Being attentive to clients and anticipating their needs can make a world of difference to a bridal couple planning their big day. Cory Parris, of Cory Parris Photography in Seattle, Washington, knows there is no better way to operate a successful business than to have clients appreciate, respect, and promote you.
“Around 65 percent of my business this year came from referrals from clients, other photographers, and other wedding professionals,” he says.
Parris fosters relationships with his peers, as well. “I try to get to know other wedding photographers and vendors in my area and beyond. These friendships not only provide the water-cooler camaraderie that is lacking for independent operators, but also help business. I love the idea that the people I enjoy being around are also good for business.”
Obtaining referrals is just the beginning. Photographers also have to impress prospective clients with their business savvy. That’s where Parris’ second-most important marketing tool comes in: his website.
“I take a lot of pride in the way I present my work. I believe my website does an excellent job of making that initial presentation. You only get one chance to make a first impression, so take full advantage of the opportunity with music and photography that draws in visitors and activates their emotions.”
When they’re starting out, many photographers—Parris included—think they just need to put out a shingle and people will come rushing to them. Unfortunately, that’s not the way it usually works.
“You have to find your photographic self, display it in a compelling way, let potential clients know you exist, and work to create extraordinary happiness when those prospects become clients.”
Beyond that, running a successful business means generating a profit.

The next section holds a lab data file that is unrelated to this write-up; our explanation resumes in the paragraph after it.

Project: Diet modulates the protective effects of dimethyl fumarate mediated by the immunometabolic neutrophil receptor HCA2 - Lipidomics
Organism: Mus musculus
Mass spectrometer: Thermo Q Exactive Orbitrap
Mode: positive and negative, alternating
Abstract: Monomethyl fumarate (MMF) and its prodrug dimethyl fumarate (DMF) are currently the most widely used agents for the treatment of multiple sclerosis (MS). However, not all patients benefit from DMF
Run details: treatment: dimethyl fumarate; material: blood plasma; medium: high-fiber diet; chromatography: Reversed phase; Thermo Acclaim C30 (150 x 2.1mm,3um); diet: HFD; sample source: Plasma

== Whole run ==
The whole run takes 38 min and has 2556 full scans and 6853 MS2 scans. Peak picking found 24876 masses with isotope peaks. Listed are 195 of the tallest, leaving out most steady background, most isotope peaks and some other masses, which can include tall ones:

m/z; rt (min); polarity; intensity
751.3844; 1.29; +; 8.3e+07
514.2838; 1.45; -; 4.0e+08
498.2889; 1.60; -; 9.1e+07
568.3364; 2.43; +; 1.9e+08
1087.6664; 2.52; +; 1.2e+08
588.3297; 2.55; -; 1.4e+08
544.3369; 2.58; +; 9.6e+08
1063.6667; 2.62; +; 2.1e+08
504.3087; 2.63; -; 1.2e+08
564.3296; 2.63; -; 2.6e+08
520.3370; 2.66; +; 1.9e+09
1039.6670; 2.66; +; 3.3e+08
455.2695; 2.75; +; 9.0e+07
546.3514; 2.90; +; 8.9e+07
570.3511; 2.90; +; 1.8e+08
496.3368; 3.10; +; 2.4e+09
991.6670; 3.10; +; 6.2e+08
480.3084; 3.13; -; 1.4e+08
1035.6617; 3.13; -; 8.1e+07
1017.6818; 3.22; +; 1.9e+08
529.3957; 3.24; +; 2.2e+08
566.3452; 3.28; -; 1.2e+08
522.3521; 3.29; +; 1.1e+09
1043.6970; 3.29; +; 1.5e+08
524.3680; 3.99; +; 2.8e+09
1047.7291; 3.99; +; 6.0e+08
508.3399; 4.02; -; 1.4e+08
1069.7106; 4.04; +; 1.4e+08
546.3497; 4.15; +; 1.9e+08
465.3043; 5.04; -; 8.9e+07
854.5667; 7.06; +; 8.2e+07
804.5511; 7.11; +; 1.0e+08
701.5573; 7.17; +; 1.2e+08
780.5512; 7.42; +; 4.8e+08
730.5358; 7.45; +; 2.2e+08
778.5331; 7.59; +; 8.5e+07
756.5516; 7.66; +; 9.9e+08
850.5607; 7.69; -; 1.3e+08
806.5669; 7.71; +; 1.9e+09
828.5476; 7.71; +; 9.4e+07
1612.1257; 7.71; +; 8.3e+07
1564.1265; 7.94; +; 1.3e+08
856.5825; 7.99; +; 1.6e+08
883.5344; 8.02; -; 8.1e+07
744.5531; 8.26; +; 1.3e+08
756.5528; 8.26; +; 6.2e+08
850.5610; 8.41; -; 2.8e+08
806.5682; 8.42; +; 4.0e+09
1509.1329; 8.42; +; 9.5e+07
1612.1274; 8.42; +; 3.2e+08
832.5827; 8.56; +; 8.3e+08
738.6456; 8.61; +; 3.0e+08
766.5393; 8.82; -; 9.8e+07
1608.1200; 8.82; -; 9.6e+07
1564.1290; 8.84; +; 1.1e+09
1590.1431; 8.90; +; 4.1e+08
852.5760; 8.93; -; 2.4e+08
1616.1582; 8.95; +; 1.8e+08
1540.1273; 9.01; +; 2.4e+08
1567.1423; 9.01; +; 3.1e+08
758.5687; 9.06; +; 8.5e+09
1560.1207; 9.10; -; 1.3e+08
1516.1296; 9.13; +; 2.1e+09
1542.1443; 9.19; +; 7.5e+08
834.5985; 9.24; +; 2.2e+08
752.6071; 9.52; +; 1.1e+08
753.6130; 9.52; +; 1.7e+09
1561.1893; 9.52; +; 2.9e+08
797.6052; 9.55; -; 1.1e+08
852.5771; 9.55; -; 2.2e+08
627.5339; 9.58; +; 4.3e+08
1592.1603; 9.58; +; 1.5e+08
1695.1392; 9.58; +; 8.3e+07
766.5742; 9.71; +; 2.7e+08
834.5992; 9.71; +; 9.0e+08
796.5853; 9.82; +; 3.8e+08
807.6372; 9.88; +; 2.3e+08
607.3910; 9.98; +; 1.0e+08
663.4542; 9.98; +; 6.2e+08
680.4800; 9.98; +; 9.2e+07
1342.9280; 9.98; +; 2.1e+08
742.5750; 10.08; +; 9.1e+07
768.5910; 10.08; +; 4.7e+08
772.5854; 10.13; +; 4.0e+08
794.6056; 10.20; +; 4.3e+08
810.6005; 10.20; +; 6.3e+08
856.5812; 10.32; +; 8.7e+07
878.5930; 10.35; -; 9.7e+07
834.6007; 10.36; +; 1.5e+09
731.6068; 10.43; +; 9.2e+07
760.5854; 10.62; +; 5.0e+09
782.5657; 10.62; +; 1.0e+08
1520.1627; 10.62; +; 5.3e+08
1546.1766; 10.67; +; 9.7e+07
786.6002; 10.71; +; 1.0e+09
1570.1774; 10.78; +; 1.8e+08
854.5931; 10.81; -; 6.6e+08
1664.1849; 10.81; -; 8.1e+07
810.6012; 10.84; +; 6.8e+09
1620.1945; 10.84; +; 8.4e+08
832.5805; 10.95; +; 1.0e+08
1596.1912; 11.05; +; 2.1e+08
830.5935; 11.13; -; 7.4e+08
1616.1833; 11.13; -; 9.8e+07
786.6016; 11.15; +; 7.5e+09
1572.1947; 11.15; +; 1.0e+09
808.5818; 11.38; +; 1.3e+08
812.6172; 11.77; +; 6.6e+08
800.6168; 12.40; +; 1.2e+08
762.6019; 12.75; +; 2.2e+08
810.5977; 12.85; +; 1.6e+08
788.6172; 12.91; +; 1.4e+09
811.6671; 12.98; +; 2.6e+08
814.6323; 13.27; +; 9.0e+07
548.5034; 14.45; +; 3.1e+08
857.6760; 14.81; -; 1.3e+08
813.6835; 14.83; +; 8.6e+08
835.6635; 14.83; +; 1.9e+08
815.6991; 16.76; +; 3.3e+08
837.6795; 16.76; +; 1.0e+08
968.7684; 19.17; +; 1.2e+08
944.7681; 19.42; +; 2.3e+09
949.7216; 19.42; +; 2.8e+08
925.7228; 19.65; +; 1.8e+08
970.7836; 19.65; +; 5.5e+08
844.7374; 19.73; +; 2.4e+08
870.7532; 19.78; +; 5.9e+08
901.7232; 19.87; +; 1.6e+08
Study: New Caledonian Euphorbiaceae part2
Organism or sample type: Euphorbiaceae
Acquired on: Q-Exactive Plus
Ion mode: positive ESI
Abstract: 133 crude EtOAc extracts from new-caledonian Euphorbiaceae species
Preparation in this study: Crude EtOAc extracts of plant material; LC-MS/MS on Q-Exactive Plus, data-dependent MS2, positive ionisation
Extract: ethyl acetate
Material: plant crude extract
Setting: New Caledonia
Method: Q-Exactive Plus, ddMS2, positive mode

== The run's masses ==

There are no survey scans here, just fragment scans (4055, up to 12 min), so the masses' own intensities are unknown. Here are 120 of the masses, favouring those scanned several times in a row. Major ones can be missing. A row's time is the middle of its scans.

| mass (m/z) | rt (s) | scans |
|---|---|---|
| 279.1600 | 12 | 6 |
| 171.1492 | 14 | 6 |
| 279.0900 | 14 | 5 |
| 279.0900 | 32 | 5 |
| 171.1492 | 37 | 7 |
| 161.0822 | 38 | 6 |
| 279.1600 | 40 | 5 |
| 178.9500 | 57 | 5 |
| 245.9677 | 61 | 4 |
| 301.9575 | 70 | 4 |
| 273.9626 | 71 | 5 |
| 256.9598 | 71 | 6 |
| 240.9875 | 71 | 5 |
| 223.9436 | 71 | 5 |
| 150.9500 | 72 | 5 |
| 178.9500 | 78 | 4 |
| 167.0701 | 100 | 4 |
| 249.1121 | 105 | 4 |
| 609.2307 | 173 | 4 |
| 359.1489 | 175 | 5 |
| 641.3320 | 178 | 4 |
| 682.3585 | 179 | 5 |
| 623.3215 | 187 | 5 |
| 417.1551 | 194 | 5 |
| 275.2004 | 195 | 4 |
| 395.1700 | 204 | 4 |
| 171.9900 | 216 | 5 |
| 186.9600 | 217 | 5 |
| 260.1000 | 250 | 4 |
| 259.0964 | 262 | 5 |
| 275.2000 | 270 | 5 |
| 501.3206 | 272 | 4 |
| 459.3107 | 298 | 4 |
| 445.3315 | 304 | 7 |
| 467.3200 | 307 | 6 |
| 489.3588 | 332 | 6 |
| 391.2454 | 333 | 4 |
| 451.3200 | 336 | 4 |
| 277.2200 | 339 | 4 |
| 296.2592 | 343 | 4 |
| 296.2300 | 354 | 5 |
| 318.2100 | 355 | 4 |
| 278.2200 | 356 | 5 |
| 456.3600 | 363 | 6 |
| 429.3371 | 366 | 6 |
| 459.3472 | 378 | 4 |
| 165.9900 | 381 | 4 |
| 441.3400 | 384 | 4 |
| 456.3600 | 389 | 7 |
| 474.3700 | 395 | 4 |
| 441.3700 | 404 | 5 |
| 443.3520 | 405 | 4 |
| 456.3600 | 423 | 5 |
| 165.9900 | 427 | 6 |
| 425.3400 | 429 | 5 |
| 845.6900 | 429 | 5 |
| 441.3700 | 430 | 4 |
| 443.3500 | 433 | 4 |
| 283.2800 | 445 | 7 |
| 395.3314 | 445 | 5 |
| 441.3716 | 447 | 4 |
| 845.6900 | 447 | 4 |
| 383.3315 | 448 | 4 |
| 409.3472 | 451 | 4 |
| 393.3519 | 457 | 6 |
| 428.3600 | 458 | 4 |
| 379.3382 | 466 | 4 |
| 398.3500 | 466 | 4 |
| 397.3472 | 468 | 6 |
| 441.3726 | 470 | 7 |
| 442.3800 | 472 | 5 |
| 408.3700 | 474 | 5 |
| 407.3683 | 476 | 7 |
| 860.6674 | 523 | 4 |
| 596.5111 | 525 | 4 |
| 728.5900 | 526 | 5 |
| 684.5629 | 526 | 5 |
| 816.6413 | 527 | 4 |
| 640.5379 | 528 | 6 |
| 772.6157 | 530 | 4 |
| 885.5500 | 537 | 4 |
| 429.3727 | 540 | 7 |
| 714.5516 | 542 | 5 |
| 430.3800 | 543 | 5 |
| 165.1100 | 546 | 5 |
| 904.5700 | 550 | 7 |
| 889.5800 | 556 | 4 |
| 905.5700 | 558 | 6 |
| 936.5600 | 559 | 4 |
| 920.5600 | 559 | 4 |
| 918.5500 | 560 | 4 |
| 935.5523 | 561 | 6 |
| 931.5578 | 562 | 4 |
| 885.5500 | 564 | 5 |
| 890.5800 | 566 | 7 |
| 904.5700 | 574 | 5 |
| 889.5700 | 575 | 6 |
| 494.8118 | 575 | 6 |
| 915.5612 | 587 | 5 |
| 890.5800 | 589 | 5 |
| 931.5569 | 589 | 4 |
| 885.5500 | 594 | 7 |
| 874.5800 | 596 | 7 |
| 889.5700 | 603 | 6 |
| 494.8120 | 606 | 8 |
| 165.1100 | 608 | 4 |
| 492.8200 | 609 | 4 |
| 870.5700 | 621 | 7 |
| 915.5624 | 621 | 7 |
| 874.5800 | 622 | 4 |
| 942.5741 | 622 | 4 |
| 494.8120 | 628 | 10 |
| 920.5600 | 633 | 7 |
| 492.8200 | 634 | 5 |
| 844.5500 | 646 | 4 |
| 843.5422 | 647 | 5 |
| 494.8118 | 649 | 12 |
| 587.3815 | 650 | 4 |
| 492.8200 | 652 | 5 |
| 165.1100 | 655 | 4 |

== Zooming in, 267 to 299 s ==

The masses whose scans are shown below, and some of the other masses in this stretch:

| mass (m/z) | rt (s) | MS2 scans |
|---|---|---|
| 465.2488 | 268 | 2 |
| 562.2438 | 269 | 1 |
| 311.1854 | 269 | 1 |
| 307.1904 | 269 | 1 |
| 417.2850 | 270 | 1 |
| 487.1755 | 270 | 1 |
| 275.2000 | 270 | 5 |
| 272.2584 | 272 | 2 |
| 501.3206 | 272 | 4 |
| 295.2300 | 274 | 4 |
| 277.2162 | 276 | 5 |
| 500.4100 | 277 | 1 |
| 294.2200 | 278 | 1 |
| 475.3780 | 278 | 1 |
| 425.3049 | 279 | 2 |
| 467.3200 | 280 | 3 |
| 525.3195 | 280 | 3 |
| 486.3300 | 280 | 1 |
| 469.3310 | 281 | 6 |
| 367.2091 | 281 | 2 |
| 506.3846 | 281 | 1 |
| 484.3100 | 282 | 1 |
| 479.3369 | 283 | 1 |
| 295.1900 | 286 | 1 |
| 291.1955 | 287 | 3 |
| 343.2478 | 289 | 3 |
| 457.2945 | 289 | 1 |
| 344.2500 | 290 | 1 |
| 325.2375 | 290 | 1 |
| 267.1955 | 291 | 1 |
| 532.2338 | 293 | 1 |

“Overspending on equipment, advertising, studio space, or anything else makes it that much harder to turn a profit and pay yourself a salary,” Parris says.
It’s not surprising then that Parris is extremely selective about his equipment.
“My cameras—Canon EOS 30D, 20D, and 10D—are all great investments. They work quickly and consistently to capture images in much lower light than I could capture with film. I pretty much stay with high 1600 ISO, with or without flash.” While he prefers not to use flash, he does when the available light isn’t suitable. In a reception hall with overhead lighting, for example, Parris uses flash—mostly camera-mounted—to change the character of the light so that it is coming from the side, bounced off a wall, rather than from overhead lighting.
“It’s very important to me that lighting retain the character of the environment. So when I do use flash, I take care to balance it with the available light,” he explains. “This may seem contradictory, but when we are talking to someone during a wedding and the lighting makes dark pits in their eyes, we generally don’t notice. In photographs, however, it’s much more noticeable. I tweak the lighting so it looks natural, as well as flattering.”
Most photographers who shoot in a similar style prefer low-key processing techniques that mimic the color and black-and-white tones of traditional film photographers. Says Parris, “I blend a traditional photojournalist’s eye with the amazing post-processing techniques that allow digital photographers to create awesome color that can add mood and feeling within an image,” he says.
Love is in the Air
A self-described creator of emotional photostories, Parris captures the events of the day with drama and detail.
“I’m fascinated by the ability of the human face to portray so many emotions. This is what drew me to photojournalism when I was in college and when I interned at The Herald, a daily newspaper in Everett, Washington. The reality of a wedding is beautiful—two people making a lifelong commitment out of love. No embellishment is necessary, just a way to record and find the moments that emphasize the beauty.”